Presumably, in a feudal society commoners do not have surnames at all
There's confirmation that regular peasants have no surnames in the short story The Sworn Sword (published as part of A Knight of the Seven Kingdoms).
I'm being careful to not include any spoilers since many people won't have read it yet...
There's a scene where two knights are interacting with a group of peasants. Several of the peasants have the same name, and it gets very confusing, so the knights decide to assign them surnames based on the crops grown in the villages they come from (for example, I think there was a Wat Barleycorn).
The peasants are very excited at being given what they call "Lord's names". Clearly, surnames are normally for nobles only.
Weirdly, two brothers were both called Wat, no other distinguishing names. I genuinely don't understand how that works.
so it would be strange if their bastards did.
Commoner bastards often never even find out who their parents are, at all, and they certainly don't have surnames, even if they're knighted, unless they earn one by being granted lands and a household title. This is also confirmed in the same story. Small character-development spoiler:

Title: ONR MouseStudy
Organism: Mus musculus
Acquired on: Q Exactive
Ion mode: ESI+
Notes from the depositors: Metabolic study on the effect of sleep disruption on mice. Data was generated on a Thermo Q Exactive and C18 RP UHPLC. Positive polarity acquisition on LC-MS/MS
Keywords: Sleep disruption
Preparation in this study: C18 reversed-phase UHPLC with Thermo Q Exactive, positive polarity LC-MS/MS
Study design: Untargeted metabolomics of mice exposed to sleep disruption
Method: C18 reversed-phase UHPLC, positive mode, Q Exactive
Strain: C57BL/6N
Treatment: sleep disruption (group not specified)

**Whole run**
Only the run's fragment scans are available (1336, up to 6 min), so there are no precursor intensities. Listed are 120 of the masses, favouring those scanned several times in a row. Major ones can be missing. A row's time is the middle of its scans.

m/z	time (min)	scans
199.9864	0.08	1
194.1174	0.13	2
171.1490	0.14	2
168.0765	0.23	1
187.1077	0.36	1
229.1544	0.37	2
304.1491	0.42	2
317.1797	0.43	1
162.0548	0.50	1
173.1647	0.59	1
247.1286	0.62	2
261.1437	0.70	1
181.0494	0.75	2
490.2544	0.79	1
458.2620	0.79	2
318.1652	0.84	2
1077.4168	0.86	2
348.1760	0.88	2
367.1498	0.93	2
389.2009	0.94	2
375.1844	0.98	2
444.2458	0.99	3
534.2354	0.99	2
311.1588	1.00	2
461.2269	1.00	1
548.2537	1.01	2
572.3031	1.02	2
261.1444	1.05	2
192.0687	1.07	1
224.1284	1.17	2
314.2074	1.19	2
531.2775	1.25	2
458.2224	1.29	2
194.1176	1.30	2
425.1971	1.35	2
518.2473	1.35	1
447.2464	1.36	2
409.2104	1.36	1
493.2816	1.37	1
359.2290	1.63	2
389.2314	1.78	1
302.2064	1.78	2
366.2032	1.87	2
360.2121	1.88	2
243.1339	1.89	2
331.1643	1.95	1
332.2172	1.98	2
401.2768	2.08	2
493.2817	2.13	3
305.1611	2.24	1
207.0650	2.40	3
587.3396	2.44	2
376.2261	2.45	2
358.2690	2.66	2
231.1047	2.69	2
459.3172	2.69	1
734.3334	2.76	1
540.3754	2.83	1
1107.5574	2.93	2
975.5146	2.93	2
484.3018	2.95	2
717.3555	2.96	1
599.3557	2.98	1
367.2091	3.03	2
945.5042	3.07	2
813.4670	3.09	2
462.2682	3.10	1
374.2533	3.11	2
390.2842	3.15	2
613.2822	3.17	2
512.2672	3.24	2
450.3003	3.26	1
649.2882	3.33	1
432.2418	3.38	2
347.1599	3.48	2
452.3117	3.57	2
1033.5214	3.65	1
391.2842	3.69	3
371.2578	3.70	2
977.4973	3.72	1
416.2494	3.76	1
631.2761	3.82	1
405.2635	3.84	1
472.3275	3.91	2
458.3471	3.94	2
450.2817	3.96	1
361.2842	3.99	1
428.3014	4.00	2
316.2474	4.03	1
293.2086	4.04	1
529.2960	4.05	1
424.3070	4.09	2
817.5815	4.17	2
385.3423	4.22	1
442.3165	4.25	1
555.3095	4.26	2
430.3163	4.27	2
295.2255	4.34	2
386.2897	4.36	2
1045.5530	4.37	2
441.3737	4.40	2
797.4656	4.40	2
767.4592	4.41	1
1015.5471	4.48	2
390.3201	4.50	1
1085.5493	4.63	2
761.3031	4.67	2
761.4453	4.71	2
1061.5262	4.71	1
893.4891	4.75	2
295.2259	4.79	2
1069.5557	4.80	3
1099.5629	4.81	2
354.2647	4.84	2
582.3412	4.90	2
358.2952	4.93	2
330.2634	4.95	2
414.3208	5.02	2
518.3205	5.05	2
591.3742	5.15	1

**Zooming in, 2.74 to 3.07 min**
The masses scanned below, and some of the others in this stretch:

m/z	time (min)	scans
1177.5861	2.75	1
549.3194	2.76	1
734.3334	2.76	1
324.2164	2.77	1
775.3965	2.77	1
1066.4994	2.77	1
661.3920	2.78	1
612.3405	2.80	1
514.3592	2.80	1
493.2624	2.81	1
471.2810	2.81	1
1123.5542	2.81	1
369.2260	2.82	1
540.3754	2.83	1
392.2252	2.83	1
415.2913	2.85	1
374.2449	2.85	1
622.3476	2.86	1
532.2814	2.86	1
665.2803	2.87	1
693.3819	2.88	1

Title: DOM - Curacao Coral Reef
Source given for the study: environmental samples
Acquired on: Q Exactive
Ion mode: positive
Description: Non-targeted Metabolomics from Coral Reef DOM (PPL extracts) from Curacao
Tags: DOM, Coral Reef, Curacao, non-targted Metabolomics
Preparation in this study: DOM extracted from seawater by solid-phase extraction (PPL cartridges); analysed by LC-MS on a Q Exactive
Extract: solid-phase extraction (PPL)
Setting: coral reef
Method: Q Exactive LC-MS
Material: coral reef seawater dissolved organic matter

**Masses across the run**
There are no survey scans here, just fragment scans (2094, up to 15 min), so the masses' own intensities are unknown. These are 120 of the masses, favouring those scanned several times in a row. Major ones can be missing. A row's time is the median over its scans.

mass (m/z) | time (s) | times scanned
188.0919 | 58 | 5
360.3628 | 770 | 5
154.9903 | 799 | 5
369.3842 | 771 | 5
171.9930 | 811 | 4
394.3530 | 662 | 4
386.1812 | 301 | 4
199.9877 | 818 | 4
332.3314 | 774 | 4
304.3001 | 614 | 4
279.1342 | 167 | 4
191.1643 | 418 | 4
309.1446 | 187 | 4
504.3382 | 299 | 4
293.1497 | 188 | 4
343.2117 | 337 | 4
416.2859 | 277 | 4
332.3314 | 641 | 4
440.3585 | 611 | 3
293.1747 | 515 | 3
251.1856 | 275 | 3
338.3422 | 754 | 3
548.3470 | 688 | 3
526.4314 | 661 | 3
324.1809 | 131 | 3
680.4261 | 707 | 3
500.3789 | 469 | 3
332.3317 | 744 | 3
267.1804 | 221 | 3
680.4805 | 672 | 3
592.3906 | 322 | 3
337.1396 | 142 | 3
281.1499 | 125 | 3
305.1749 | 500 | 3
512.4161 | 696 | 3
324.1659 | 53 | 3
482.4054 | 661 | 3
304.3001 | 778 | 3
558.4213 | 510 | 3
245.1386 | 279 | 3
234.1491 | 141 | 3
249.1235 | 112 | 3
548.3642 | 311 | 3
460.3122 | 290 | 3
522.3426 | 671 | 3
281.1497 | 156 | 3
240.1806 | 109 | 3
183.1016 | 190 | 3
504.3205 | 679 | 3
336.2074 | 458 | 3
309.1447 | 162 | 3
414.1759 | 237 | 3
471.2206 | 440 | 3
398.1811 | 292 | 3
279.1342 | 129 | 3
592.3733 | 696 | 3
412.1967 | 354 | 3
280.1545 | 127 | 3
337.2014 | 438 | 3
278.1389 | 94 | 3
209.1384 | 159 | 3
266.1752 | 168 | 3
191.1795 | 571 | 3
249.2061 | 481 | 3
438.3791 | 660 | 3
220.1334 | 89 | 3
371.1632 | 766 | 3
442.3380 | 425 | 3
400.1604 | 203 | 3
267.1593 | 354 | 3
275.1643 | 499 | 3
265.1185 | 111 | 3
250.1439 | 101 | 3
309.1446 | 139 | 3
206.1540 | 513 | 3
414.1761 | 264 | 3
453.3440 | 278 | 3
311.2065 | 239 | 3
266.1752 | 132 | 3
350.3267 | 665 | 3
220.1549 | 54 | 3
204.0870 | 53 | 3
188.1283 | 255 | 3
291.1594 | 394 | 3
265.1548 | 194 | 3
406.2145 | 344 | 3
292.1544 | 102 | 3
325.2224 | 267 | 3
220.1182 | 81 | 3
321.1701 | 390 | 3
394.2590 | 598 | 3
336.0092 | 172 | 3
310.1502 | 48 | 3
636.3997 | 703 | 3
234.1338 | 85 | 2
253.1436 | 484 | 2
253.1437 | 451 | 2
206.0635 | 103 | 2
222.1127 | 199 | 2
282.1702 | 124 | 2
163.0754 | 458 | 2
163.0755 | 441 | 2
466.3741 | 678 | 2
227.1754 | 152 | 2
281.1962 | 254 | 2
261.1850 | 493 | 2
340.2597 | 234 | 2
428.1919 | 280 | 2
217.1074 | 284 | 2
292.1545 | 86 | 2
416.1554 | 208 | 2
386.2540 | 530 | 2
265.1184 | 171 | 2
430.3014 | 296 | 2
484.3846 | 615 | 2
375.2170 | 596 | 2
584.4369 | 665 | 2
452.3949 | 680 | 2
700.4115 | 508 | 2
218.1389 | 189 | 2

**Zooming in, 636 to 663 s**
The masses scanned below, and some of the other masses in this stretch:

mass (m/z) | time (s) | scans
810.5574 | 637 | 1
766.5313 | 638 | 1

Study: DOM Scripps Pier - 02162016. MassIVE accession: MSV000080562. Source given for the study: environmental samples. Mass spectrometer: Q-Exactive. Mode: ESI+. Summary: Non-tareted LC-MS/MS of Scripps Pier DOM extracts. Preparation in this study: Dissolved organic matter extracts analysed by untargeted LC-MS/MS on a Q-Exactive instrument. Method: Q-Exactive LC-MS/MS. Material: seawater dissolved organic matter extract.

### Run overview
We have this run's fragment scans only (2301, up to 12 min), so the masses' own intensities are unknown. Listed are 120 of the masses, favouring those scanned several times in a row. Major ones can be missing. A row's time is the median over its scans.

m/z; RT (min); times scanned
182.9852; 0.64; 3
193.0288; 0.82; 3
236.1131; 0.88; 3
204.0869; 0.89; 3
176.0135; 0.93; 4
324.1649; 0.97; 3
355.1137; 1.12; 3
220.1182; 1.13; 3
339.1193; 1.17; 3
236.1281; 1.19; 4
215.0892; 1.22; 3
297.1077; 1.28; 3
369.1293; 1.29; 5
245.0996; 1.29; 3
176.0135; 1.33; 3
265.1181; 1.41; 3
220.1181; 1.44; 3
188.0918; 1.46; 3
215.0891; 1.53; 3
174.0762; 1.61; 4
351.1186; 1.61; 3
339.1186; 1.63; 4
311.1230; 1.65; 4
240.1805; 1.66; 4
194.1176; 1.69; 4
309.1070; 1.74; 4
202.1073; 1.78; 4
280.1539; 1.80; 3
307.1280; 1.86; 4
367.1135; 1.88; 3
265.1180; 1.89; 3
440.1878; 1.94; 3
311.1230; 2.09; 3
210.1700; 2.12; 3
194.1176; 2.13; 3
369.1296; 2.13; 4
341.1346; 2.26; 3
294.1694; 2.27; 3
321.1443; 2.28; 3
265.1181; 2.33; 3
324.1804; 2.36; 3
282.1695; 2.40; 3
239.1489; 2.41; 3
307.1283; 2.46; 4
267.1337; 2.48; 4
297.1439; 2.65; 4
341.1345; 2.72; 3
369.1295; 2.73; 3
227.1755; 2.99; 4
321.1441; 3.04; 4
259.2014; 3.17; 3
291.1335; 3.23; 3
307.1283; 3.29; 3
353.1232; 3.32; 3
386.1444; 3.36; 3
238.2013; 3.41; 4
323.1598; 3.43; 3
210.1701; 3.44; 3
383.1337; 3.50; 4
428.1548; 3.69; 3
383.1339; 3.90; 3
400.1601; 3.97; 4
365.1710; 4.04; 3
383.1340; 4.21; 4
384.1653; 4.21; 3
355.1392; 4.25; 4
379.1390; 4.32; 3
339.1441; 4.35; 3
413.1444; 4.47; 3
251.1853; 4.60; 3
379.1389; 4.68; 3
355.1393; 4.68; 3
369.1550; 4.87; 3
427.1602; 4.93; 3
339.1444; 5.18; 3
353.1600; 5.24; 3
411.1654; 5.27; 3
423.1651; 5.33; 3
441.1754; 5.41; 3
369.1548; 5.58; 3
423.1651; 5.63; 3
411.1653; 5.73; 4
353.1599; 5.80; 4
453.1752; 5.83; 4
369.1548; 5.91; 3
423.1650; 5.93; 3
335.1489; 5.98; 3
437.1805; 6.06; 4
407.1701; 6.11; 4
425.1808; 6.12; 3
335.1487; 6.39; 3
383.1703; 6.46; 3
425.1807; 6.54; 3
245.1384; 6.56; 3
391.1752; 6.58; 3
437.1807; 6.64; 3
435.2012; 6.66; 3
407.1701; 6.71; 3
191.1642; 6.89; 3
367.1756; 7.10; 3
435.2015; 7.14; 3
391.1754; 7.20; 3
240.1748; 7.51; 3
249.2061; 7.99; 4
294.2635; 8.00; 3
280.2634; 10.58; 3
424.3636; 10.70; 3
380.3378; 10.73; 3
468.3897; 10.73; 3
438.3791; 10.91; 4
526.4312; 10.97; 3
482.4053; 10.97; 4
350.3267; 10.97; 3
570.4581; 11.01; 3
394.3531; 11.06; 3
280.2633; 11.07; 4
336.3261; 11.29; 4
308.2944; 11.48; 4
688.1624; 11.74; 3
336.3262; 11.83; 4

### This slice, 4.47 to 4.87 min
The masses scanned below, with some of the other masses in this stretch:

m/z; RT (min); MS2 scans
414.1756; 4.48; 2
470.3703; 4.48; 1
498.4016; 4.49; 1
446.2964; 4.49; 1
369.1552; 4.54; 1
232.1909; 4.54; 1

Dunk discovers a high-born friend has anti-bastard prejudices, and chastises him, explaining that he himself never knew who his parents were, and therefore was most likely a bastard, left to fend for himself.
As a commoner who presumes himself to be a bastard, he doesn't take his region's bastard surname, and instead, on becoming a knight, invents himself a title based on attributes ("Ser Duncan the Tall"). Other knights similarly lacking surnames use attributes like where they're from, e.g. Ser Arlan of Pennytree.
If there's a dispute about surnames, it seems like the benefit of the doubt is given in as afar as people are granted the bastard surname if it's likely they had one noble parent, even if they can't prove it.
For example, there's a character in The Mystery Knight whose mother was a prostitute and who never knew who his father was. He gives himself the surname of the famous, long-dead knight from an extinct family who he believes to be his father (who is too dead to argue), but he's announced using the generic bastard surname of his region. Arguably, this is a courtesy since there isn't any known proof at this time that his father wasn't a commoner, but he takes it as an insult.